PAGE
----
Actress, writer and comedian Amy Sedaris is a woman of many talents. With her own unique approach to entertaining, Sedaris single-handedly brought back the retro cheese ball and conjured the best idea I have ever heard of for nosy guests -- just fill the medicine cabinet with marbles. From salt igloos to knit sausages, Sedaris shares culinary crafts from her book Simple Times: Crafts for Poor People. [Ed. note: Read an excerpt here. You can also find a preview of the book as well as some crafts on Sedaris' site.]
Lynne Rossetto Kasper: You had to have had the most fun doing this book.
Amy Sedaris: I did have the most fun doing this book. It was a riot. It was ambitious; we did a lot in very little time. We shot it all in my apartment and I fed people. I had a Crock-Pot going 24 hours a day full of canned chicken soup with a stack of white saltine crackers next to it.
LRK: You are so true to your traditions. Have you always crafted?
AS: I have. I still make the same things I made when I was 5, when I was in Girl Scouts. Nothing has changed. I'm very limited, but I know who can craft well, I know where to find them and I know what I want. The things in the book that I made are pretty obvious -- they're the ones falling apart.
LRK: What are some of your favorite culinary crafts?
AS: There's a salt igloo in the book. It's beautiful. A friend of mine made it. I just think it's lovely, and that's something that you could put out if you're cooking. To have that around in your kitchen or on a table display, it'll get a lot of attention, so I like that.
LRK: Do you chip at it to season food, or do you leave it solely as a centerpiece?
AS: I didn't think about chipping at it. I would say I'd leave it out -- it could be seasonal. Then you can put it away and bring it back out. It's not going to go away.
LRK: That's true. It's salt -- it doesn't really go anywhere. What else?
AS: This time what I did in the craft book is I made a lot of food and used it to put around the craft project.
I'd make this huge cake, a drumstick cake, which is just a white cake. I used those peppermint sticks so it looked like a drum. Then I might put that in the background and just say it's about a knit cap with bangs attached to it. So I used food to put next to the crafts this time. The food looked like it was being the scene-stealer, but it was really behind the scenes.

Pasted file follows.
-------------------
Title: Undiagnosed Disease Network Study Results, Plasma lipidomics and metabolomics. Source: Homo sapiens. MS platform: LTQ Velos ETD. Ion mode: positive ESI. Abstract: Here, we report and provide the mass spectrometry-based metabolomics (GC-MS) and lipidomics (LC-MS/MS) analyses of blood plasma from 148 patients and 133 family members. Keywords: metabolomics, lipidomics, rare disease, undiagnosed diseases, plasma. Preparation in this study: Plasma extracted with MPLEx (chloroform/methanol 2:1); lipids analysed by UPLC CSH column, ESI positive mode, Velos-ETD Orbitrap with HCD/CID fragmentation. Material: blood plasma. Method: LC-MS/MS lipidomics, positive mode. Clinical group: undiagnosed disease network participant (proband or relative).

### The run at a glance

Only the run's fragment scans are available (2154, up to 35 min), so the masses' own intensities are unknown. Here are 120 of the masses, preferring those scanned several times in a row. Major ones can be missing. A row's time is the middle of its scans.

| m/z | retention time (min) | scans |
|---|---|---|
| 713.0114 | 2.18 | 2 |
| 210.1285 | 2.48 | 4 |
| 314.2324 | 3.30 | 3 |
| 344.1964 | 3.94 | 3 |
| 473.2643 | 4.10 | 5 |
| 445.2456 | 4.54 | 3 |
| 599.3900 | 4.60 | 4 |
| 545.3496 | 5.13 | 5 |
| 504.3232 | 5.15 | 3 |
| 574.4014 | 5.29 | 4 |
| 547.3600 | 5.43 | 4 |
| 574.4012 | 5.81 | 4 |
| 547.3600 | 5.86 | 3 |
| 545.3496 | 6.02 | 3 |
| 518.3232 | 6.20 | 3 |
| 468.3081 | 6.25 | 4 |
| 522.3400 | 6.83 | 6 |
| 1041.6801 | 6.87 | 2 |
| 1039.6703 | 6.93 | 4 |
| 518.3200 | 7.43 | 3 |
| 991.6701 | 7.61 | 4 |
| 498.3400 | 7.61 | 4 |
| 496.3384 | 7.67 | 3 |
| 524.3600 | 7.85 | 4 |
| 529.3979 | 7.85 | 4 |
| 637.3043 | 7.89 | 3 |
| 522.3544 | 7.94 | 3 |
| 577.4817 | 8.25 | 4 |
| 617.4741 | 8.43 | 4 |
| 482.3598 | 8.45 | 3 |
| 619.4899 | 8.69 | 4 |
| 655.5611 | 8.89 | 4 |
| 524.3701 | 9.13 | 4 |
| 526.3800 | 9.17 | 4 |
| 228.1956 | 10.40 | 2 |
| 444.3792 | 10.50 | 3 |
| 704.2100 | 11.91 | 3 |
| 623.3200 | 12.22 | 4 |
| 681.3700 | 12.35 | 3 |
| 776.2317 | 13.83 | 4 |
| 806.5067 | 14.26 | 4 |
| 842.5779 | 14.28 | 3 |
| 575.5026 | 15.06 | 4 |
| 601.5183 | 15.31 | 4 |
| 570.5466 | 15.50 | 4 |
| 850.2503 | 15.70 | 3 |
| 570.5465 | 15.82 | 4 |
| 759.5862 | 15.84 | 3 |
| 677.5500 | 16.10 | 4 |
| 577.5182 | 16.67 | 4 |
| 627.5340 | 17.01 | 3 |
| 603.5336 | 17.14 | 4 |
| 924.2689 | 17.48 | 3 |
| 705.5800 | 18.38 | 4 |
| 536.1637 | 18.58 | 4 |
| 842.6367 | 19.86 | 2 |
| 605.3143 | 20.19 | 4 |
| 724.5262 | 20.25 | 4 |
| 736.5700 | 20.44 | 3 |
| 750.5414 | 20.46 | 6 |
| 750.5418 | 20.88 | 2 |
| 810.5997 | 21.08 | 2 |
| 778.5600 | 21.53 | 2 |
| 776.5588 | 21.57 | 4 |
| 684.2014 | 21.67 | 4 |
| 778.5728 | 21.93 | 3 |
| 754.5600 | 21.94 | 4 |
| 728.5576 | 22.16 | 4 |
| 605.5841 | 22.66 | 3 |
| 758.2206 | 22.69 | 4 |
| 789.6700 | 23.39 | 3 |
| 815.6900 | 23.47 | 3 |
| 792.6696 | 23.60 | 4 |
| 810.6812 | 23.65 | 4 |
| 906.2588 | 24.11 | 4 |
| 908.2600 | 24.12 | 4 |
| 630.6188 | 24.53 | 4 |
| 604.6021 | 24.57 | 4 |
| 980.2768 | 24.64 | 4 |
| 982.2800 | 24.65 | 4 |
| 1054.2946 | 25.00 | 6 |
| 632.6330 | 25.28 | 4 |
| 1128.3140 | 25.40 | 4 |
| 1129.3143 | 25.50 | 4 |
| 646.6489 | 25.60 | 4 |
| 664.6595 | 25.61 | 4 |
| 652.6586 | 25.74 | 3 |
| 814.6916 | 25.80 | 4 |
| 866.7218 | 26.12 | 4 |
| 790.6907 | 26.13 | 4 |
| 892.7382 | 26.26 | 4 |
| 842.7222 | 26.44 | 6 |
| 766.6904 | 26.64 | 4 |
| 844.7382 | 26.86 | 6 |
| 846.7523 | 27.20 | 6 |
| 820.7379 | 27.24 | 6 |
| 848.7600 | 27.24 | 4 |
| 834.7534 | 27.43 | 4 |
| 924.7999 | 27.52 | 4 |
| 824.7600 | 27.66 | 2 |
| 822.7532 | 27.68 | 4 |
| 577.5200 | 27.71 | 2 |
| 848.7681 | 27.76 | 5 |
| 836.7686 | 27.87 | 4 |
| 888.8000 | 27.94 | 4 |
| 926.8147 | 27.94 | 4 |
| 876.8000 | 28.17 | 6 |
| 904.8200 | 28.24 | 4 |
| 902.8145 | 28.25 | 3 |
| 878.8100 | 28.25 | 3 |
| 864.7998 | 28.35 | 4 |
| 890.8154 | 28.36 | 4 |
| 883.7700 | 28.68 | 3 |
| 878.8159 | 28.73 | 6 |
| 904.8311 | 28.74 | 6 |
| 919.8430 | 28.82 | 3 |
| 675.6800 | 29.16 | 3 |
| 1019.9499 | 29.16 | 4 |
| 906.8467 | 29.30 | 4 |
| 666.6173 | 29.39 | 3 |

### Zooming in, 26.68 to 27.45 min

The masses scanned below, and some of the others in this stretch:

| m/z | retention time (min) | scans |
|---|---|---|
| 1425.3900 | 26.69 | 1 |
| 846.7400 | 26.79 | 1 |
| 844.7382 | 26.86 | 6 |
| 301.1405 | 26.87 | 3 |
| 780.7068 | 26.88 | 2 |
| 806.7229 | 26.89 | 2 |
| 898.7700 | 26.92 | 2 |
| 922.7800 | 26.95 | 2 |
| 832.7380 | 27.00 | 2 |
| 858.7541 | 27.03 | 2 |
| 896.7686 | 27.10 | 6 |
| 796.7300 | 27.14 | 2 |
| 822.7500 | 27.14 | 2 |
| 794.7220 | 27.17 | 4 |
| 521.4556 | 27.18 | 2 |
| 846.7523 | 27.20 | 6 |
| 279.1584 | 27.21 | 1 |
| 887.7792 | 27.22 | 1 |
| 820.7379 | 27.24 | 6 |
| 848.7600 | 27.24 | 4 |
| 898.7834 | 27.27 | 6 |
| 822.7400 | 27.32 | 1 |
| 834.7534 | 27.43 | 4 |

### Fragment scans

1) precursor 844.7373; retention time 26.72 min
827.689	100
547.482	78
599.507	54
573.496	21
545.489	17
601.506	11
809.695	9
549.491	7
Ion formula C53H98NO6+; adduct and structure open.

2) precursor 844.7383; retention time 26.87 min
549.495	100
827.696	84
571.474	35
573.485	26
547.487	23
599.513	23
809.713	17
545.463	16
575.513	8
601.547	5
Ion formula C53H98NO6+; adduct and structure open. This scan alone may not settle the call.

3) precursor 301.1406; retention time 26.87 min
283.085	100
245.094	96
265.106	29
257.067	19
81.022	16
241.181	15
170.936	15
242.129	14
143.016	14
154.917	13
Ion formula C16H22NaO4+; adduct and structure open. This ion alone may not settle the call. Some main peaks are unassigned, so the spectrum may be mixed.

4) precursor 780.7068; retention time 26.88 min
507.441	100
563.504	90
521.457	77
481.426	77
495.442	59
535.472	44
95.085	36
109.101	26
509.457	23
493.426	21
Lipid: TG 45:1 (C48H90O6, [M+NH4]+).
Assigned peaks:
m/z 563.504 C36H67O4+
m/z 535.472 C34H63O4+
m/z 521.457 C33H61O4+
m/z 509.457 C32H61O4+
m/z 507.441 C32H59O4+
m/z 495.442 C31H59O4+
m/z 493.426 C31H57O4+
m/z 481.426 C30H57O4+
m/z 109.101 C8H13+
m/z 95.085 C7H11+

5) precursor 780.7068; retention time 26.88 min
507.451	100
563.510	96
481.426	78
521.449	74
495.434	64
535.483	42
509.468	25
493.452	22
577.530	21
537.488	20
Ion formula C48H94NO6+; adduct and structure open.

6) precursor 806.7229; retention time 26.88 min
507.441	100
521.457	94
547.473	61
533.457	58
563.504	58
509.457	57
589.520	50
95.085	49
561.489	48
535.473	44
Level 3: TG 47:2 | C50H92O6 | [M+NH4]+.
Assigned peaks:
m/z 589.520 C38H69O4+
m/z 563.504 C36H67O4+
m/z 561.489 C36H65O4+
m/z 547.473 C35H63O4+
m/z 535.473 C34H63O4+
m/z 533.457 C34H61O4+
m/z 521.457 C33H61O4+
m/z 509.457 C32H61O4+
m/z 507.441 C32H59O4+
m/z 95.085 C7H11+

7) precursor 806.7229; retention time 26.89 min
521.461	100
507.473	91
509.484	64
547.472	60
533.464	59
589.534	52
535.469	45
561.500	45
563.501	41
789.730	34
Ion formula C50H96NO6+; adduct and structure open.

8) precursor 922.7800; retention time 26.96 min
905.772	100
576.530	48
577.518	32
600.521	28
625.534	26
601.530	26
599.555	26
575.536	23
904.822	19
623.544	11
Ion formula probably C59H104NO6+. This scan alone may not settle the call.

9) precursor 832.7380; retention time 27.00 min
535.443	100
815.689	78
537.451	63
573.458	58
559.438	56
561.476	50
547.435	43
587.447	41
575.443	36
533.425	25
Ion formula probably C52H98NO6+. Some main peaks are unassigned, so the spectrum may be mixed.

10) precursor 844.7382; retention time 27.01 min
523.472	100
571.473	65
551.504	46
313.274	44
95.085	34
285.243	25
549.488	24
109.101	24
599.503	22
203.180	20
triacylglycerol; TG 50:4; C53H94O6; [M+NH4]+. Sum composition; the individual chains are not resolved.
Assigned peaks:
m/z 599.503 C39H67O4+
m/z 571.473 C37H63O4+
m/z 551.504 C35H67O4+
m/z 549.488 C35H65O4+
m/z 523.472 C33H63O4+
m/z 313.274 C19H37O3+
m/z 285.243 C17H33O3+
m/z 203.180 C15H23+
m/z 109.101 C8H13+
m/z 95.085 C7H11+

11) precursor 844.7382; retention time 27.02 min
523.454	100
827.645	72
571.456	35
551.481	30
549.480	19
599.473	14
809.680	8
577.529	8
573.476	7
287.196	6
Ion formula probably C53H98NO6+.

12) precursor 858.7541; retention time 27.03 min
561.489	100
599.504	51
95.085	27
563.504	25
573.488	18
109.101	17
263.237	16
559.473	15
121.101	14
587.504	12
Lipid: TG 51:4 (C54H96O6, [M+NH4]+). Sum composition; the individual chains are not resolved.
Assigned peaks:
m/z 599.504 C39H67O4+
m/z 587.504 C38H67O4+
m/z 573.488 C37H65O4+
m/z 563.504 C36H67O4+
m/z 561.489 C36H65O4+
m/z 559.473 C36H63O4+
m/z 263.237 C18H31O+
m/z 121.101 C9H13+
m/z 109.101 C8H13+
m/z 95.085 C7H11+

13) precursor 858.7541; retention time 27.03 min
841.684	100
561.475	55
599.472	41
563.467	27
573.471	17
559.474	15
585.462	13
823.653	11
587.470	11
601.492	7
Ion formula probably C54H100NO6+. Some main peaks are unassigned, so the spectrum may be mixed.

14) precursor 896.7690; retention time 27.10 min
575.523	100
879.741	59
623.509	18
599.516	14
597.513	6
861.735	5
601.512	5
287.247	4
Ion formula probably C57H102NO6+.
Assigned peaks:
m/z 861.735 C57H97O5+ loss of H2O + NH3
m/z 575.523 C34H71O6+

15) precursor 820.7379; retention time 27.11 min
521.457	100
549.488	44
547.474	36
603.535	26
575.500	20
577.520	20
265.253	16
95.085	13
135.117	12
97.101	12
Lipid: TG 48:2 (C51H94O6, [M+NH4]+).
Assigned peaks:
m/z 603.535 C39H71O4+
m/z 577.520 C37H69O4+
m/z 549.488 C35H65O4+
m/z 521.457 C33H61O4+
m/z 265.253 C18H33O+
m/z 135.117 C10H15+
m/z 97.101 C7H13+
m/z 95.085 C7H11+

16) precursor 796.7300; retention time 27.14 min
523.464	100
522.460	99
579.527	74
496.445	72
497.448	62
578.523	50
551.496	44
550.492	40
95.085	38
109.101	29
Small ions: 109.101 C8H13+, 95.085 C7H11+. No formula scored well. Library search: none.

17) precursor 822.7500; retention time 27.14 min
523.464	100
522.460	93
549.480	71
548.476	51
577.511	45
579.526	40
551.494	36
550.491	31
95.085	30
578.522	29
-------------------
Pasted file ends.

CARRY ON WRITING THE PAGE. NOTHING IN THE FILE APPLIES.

LRK: You also make wool sausages don't you?
AS: Yes, a friend of mine knitted some sausages. I wanted a whole chapter on sausage making because originally I wanted to make a wig out of real sausages, sausage links. I thought it'd be funny.
But instead I ended up building a log cabin out of the sausage links. There's a chef from a restaurant in New York who gave me all the sausage recipes except for the sausage cookie, which I had at a wedding when I was in the mountains in North Carolina. I swear to God, it was like a chocolate chip cookie but without the chocolate chips. Instead they used sausage. It was really kind of nasty.
LRK: I don't think there's anything wrong with that. That makes perfect sense.
AS: They were good at the time. On top of a mountain, it's just what I wanted to eat.
LRK: I can imagine.
AS: But then I found this girl and she knitted those sausages. They're beautiful.
LRK: They also are going to last longer than the real sausages.
AS: Yes, they're going to last longer and you can put them around your neck like a neck brace. The chorizo neck warmer.
Then I have hot dogs on a rake, where it's a poor man's hot dog-roasting thing. I take a big rake, I would force hot dogs onto it and stick them in my fireplace. Nasty, but it works.
LRK: You can also feed a crowd that way. You don't have to do them one at a time.
AS: Right, fun, yay! Kid's parties: "Do it again! Do it again!"
LRK: You did a whole chapter on confectionery.
AS: Yes, I wanted to have a sweet chapter because I was doing a movie with Neil Patrick Harris -- his mother sent him these Ooey Gooey Bars, and they were just fantastic. That's where I got the idea to do a whole chapter and just ask people -- their mothers -- if they had any old recipes. I just filled the chapter with recipes from mothers.
Except there's a clubhouse cookie that involves marijuana -- keeping it green. It's a great recipe, all organic. It's really good. You need that if you're going to do a craft book, trust me.
LRK: I understand. We're just going to let that go. What homemade gifts are you making this year?
AS: The only thing that I make to give away are those potholders where you buy the plastic loom and you use those cotton loops. I know people have been making those since they were 5 years old, but I didn't discover that kit until I was in my early 40s. I can make those potholders -- I make them very well -- and I sell them. I've already sold out, but I usually sell them on the book tour.
That's what I'll give out, but normally I don't like to give away crafts because nobody wants them. It's just crap nobody wants. Nobody wants it. There's a great fudge recipe in the book. Giving food for presents is a really nice idea I think. Coffee cake. I'm for giving food away, but crafting, no. It's just going to end up in the garbage.
LRK: That's awfully sad, isn't it?
AS: Unless you're a really good crafter. If you're a really good crafter, you're going to sell those things, you're not really going to give them away.
See also: Amy Sedaris plays Stump the Cook.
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